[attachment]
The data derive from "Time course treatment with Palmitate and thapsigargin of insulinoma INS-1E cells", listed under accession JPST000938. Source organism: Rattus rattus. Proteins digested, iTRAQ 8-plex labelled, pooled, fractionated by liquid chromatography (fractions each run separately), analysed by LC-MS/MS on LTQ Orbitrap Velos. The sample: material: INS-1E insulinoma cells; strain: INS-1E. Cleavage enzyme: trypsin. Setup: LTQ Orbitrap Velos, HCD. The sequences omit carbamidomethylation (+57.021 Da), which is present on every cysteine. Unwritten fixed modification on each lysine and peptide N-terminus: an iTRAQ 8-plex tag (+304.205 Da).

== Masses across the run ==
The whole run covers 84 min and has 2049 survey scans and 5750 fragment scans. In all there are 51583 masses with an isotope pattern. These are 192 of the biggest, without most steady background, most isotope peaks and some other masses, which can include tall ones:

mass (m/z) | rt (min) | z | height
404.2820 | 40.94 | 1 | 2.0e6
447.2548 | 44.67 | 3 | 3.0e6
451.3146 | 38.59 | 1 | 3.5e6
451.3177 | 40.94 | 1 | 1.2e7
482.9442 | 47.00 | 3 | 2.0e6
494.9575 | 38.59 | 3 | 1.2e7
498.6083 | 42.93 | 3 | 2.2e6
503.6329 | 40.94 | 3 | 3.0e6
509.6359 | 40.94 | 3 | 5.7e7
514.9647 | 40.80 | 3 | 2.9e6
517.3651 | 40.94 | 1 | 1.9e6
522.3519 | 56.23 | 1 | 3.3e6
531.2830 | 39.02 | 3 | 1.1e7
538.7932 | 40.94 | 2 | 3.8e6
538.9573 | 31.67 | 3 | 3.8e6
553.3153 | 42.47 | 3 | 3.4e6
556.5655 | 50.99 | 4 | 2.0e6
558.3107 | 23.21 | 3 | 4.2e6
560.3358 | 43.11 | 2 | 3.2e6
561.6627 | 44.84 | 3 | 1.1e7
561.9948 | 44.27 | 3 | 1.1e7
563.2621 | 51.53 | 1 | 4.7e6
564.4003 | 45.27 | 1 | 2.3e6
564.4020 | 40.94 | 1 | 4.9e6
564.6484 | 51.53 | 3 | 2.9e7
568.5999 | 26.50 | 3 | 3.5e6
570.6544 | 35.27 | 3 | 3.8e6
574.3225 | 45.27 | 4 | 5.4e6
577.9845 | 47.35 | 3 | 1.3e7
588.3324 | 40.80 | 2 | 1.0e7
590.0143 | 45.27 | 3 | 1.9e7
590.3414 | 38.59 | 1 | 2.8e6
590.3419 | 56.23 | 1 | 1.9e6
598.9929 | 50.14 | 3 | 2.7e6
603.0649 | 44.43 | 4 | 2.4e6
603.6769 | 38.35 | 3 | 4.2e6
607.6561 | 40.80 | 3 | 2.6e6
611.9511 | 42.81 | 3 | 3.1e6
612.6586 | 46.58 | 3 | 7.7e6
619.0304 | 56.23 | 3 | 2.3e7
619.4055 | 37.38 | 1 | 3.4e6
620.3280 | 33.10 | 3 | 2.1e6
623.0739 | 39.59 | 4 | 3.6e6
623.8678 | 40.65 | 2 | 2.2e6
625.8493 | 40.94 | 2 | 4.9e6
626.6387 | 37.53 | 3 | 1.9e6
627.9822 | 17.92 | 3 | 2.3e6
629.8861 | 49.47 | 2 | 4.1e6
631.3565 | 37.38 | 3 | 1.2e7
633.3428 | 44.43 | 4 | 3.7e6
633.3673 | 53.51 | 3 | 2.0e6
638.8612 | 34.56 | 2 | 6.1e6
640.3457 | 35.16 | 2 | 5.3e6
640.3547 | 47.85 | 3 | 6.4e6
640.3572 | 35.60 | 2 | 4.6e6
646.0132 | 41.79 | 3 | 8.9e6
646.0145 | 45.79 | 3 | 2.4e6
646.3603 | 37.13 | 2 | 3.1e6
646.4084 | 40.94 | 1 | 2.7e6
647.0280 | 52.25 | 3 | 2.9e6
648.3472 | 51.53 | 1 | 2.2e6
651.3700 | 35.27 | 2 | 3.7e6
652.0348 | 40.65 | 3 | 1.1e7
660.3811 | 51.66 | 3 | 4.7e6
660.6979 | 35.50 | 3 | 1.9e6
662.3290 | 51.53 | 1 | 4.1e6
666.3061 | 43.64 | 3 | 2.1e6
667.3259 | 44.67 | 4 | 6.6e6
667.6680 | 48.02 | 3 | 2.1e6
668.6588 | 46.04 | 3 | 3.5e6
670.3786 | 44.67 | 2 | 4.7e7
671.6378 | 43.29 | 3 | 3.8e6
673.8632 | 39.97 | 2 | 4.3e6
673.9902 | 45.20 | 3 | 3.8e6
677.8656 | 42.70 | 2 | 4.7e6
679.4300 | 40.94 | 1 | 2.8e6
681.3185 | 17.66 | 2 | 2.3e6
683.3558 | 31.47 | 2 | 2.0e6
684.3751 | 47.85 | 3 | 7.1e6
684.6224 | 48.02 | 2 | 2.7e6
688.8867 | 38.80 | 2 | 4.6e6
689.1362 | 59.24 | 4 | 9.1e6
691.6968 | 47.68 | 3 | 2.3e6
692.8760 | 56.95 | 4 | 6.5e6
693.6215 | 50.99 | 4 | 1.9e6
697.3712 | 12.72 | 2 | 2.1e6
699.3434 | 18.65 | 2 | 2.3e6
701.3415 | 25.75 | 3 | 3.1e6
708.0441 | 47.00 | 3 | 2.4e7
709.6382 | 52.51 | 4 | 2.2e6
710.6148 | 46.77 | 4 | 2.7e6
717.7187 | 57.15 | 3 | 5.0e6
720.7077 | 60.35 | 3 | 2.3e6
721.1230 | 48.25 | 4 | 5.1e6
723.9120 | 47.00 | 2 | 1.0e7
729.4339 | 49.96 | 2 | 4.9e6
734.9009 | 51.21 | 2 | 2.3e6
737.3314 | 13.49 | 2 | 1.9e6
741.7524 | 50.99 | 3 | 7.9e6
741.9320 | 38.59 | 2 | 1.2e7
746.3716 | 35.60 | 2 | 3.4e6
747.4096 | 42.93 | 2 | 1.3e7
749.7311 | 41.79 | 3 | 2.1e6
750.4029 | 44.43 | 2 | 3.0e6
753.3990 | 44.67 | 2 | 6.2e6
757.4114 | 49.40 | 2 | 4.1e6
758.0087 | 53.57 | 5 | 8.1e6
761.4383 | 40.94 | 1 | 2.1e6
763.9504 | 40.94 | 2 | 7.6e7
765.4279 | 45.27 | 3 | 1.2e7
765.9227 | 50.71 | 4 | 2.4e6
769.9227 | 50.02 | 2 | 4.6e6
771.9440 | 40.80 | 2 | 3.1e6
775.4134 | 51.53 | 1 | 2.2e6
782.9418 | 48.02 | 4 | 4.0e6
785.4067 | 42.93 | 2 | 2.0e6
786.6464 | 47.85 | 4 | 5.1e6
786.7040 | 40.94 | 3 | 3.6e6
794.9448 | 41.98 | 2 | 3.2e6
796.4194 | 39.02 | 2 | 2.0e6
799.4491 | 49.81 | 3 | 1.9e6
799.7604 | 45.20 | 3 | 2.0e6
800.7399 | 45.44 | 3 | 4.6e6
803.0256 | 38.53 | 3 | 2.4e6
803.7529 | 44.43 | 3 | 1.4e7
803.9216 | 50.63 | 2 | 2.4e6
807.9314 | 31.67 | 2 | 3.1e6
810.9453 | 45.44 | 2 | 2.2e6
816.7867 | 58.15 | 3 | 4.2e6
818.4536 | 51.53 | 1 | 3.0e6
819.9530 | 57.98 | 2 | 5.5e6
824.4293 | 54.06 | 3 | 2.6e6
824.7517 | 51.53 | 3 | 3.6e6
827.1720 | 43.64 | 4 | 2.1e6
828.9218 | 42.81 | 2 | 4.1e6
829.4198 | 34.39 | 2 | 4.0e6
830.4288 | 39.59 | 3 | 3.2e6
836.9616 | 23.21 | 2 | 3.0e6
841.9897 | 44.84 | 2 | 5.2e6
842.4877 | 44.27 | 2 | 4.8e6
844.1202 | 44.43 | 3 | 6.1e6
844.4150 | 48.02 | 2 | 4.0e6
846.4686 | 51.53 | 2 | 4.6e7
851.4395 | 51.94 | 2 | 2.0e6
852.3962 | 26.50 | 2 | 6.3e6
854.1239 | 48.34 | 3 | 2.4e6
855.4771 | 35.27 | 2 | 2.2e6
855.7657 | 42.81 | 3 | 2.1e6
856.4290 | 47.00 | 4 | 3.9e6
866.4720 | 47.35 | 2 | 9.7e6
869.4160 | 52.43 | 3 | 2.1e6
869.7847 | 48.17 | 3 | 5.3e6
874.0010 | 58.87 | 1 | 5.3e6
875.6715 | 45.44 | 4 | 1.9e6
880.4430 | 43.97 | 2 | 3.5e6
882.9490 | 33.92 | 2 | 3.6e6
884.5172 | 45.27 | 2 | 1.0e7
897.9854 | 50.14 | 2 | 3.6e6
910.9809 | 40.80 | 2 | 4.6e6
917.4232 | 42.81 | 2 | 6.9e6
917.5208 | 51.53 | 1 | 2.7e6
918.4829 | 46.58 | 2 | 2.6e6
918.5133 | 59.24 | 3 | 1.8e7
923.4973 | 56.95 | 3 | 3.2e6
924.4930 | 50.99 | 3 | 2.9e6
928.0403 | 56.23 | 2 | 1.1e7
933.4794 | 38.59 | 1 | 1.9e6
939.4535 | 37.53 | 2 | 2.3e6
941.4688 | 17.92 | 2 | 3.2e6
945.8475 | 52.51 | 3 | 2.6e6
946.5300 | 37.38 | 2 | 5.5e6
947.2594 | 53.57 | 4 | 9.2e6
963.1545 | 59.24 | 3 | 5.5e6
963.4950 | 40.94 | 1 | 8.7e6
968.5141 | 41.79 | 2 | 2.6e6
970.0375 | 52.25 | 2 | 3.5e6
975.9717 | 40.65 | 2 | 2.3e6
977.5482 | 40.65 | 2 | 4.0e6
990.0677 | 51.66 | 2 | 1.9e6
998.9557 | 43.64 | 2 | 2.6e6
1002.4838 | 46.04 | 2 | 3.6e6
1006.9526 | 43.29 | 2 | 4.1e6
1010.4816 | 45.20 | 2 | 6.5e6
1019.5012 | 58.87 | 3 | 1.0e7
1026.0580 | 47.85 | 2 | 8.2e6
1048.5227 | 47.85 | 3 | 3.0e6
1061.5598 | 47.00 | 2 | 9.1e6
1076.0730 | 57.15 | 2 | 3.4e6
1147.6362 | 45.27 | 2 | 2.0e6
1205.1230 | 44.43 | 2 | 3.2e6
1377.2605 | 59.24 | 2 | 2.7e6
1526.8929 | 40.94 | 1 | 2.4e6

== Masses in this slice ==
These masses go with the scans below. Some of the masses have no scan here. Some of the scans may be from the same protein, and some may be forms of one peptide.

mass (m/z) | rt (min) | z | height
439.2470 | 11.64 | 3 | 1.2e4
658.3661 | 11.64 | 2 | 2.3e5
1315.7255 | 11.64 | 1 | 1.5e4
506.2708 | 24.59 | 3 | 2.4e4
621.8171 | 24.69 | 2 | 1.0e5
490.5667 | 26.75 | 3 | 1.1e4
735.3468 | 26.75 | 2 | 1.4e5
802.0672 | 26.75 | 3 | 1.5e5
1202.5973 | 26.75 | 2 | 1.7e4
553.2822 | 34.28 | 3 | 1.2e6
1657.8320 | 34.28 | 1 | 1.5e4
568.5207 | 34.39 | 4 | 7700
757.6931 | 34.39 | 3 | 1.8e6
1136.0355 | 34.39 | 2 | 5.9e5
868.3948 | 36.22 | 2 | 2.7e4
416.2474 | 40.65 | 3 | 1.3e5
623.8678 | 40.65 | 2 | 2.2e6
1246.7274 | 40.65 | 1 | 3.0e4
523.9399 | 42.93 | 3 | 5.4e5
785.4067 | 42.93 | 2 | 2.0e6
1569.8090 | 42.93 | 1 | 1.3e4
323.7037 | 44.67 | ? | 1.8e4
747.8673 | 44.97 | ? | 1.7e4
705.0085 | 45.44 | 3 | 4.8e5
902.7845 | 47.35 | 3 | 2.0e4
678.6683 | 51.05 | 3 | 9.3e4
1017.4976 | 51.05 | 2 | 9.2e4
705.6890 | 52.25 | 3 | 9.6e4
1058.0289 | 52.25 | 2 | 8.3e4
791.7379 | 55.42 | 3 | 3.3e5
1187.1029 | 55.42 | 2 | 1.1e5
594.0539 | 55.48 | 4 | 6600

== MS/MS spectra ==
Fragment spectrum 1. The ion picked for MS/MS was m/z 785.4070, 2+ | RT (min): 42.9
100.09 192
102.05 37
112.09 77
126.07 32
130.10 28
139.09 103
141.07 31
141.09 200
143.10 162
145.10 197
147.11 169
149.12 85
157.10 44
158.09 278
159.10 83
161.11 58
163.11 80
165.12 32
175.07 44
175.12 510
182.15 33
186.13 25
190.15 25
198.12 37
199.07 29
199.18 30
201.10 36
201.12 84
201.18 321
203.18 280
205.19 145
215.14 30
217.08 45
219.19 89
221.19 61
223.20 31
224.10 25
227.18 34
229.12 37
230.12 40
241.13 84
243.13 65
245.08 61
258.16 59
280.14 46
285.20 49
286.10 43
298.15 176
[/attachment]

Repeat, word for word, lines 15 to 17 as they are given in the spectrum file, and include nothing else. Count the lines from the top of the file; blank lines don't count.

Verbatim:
517.3651 | 40.94 | 1 | 1.9e6
522.3519 | 56.23 | 1 | 3.3e6
531.2830 | 39.02 | 3 | 1.1e7